One of the things made clear by Amazon’s most recent quarterly statement is that its e-commerce business is in trouble. The North American e-commerce operation posted an increase in revenue of only 8% to $69.4 billion. It reported an operating loss of $1.6 billion. International e-commerce had revenue of $28.8 billion, a drop of 6%, and the unit had an operating loss of $1.3 billion.
The bright spot in earnings was the results for Amazon Web Services (AWS), the largest cloud services operation in the world. Its revenue rose 37% to $18.4 billion. Operate profit reached $6.5 billion, up 57%.
Amazon’s e-commerce business may have seen its best days, at least in terms of rapid growth. It has hundreds of smaller competitors, probably led by Walmart. Its consumer electronics products are among the most advanced in the market. However, that does not appear to have helped it much last quarter.
Amazon Prime, part of the e-commerce operations, faces growing competition from such companies as Apple and Disney. The recent earnings release from Netflix shows how brutally the video streaming business has become. Investors can fairly ask whether the Prime user base has grown at all recently, particularly because it raised the prices of the service recently.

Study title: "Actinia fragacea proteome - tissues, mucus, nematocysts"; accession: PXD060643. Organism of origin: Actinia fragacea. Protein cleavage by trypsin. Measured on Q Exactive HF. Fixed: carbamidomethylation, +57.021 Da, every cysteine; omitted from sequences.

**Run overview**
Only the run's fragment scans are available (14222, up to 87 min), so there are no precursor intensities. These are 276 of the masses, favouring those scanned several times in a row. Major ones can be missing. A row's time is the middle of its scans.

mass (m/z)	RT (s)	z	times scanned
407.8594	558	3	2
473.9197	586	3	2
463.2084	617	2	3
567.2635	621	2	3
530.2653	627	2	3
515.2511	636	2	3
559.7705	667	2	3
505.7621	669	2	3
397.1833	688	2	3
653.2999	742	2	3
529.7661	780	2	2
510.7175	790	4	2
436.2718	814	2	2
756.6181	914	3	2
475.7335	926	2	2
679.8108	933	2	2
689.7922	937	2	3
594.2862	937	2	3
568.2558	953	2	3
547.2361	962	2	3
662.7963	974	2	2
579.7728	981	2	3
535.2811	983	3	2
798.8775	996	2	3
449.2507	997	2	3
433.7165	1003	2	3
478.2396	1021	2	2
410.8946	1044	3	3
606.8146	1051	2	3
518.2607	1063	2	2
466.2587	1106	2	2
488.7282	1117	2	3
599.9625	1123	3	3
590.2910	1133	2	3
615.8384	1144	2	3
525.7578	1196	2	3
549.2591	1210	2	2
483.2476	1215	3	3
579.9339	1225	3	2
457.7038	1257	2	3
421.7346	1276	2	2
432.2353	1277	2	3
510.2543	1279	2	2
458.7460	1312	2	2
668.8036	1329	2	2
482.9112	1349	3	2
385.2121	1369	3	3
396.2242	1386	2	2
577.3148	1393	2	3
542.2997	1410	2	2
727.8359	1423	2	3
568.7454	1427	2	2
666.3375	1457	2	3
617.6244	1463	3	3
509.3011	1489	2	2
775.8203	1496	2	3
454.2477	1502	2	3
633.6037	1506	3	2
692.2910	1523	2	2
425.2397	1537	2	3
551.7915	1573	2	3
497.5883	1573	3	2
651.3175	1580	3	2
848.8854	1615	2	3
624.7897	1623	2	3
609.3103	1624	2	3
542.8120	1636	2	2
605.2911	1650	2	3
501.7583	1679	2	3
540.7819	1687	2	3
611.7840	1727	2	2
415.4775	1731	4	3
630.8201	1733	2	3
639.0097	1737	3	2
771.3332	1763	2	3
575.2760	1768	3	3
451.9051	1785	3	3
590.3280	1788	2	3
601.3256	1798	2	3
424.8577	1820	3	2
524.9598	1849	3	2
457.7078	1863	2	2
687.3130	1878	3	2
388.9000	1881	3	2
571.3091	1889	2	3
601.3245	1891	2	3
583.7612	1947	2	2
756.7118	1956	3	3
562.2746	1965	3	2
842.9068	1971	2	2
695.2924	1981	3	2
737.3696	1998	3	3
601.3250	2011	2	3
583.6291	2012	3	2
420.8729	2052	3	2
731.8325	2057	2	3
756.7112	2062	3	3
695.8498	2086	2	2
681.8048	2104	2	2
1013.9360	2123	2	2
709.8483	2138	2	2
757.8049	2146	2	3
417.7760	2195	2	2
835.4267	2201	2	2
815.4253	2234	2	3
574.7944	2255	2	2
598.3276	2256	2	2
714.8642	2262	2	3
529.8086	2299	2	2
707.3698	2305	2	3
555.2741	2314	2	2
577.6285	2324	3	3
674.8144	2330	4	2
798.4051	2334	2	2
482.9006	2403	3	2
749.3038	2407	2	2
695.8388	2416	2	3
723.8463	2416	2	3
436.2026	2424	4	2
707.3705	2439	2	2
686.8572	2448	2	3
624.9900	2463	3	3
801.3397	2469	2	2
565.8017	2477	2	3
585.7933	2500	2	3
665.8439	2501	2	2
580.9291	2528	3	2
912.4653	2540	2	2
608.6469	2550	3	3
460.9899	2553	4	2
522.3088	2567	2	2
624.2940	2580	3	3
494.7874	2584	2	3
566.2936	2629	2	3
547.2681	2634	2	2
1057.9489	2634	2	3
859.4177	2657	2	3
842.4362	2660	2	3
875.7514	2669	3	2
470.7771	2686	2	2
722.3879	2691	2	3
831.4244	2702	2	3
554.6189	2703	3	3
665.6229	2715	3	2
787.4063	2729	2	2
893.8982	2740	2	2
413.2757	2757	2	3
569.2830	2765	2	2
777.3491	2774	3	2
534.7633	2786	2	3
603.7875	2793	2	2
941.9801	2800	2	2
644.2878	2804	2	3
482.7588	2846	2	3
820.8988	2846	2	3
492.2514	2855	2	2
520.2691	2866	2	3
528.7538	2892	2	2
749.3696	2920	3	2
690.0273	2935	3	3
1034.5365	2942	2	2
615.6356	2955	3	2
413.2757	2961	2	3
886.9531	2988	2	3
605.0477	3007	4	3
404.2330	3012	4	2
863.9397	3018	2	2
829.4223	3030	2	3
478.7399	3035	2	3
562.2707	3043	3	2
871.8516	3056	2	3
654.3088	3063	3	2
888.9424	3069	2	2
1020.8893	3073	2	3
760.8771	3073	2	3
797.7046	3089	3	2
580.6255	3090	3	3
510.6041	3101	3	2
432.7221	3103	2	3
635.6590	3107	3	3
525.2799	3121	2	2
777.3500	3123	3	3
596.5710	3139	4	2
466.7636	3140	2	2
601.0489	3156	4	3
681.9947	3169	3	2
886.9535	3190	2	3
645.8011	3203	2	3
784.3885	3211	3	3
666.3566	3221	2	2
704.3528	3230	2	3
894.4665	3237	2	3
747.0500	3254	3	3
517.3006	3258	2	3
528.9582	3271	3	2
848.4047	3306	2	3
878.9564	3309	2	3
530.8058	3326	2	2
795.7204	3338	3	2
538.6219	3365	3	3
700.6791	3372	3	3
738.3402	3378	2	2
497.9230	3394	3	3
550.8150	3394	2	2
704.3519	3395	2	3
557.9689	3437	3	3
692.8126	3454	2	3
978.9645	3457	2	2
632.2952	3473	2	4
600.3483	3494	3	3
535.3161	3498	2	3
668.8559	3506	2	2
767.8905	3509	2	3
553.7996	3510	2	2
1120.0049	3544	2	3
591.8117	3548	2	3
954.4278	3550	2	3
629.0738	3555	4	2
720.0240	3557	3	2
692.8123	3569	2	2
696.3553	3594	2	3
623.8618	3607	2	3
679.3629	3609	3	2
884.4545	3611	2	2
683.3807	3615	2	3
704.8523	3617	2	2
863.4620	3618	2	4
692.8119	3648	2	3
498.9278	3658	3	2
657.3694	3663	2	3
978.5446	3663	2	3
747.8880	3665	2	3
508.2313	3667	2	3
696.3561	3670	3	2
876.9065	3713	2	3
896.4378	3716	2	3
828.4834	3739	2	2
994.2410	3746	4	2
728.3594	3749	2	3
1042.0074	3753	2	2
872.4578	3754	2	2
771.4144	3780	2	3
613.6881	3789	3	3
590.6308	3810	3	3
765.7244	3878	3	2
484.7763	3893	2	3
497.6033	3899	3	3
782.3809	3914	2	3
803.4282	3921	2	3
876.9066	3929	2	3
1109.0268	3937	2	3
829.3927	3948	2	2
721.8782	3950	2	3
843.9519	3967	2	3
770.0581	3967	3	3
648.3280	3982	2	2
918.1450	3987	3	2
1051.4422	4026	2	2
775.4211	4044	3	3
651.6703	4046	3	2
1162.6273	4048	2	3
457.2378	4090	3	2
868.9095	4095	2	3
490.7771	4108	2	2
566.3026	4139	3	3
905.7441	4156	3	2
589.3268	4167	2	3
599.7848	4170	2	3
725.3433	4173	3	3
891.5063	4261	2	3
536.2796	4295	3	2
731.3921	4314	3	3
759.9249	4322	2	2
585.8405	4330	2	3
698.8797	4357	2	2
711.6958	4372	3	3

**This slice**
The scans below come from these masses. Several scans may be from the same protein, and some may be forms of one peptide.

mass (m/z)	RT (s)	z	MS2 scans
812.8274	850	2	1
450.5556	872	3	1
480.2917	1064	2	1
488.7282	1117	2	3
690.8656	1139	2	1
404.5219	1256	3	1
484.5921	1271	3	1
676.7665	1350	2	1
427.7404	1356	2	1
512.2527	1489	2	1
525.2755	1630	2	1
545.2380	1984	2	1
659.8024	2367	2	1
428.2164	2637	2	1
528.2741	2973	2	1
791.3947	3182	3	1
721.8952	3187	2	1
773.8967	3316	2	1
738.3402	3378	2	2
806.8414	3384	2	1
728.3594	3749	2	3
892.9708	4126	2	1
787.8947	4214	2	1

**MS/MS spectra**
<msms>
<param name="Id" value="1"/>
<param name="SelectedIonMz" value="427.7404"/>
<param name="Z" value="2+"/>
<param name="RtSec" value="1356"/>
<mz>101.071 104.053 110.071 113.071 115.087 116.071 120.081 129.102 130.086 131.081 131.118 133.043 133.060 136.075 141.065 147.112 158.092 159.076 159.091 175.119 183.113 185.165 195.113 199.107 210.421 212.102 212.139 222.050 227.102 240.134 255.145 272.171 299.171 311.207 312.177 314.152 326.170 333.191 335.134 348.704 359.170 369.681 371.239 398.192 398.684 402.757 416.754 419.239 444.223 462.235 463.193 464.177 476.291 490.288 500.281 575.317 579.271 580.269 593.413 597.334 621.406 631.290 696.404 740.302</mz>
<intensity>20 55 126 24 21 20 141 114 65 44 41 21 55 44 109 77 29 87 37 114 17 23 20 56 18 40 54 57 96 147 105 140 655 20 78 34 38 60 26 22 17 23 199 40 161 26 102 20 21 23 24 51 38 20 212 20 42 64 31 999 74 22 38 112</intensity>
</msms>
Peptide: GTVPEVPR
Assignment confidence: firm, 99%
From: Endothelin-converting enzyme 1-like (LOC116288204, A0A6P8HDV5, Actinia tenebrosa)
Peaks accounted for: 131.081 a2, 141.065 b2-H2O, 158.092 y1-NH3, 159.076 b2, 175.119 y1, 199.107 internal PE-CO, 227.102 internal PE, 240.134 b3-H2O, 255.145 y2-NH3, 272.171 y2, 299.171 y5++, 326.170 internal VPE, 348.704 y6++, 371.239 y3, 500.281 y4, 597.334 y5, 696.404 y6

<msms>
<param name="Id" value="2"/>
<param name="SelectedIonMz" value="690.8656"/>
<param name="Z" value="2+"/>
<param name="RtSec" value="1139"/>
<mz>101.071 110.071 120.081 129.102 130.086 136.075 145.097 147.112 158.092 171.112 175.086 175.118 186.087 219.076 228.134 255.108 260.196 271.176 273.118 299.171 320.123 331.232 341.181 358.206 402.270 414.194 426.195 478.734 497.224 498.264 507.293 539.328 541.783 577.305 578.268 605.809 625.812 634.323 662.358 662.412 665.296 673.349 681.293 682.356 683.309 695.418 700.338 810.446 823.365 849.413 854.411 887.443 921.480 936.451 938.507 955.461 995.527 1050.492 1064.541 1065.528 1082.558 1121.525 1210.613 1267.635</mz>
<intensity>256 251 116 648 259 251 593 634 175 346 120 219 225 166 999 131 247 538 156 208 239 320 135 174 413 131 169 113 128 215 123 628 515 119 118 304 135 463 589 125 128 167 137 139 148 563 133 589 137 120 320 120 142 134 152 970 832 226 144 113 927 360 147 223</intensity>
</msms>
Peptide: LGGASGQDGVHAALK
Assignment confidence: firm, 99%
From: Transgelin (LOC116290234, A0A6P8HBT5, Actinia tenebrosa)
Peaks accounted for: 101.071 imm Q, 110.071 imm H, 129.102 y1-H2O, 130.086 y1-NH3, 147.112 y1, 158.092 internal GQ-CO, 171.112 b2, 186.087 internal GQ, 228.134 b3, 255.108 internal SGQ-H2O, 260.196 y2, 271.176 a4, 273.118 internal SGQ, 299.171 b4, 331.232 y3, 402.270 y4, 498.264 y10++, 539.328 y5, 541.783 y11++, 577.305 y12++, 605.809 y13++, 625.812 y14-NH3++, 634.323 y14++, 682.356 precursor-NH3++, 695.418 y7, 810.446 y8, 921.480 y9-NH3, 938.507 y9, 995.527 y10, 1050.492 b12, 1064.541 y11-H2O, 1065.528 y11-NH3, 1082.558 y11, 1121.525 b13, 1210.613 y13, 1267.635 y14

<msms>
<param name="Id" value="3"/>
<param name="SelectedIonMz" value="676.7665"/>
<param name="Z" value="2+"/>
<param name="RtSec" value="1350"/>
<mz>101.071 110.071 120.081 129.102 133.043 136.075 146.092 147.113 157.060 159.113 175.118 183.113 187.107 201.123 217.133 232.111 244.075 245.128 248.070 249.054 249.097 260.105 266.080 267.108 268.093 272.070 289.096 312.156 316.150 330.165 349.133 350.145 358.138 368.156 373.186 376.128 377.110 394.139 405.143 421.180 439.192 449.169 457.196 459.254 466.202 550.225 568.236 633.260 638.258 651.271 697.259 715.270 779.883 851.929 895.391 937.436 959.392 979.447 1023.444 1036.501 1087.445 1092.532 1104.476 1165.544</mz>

Amazon’s current market cap is $1.27 trillion. Less and less of that value comes from its besieged retail operations. More and more comes from its dominant cloud business. A recent study by Synergy Research Group showed Amazon had 33% of the global cloud infrastructure sector in the fourth quarter of last year. Microsoft ranked second at 21%. The industry’s growth rate last year was 37% and shows no sign of slowing. AWS could be a $100 billion revenue business in the near future.
Cloud computing businesses carry a much higher multiple than e-commerce does. With its market share and growth, AWS is the engine of Amazon’s success, now and in the future. At Amazon’s market cap, it is reasonable to say AWS is three-quarters of the total.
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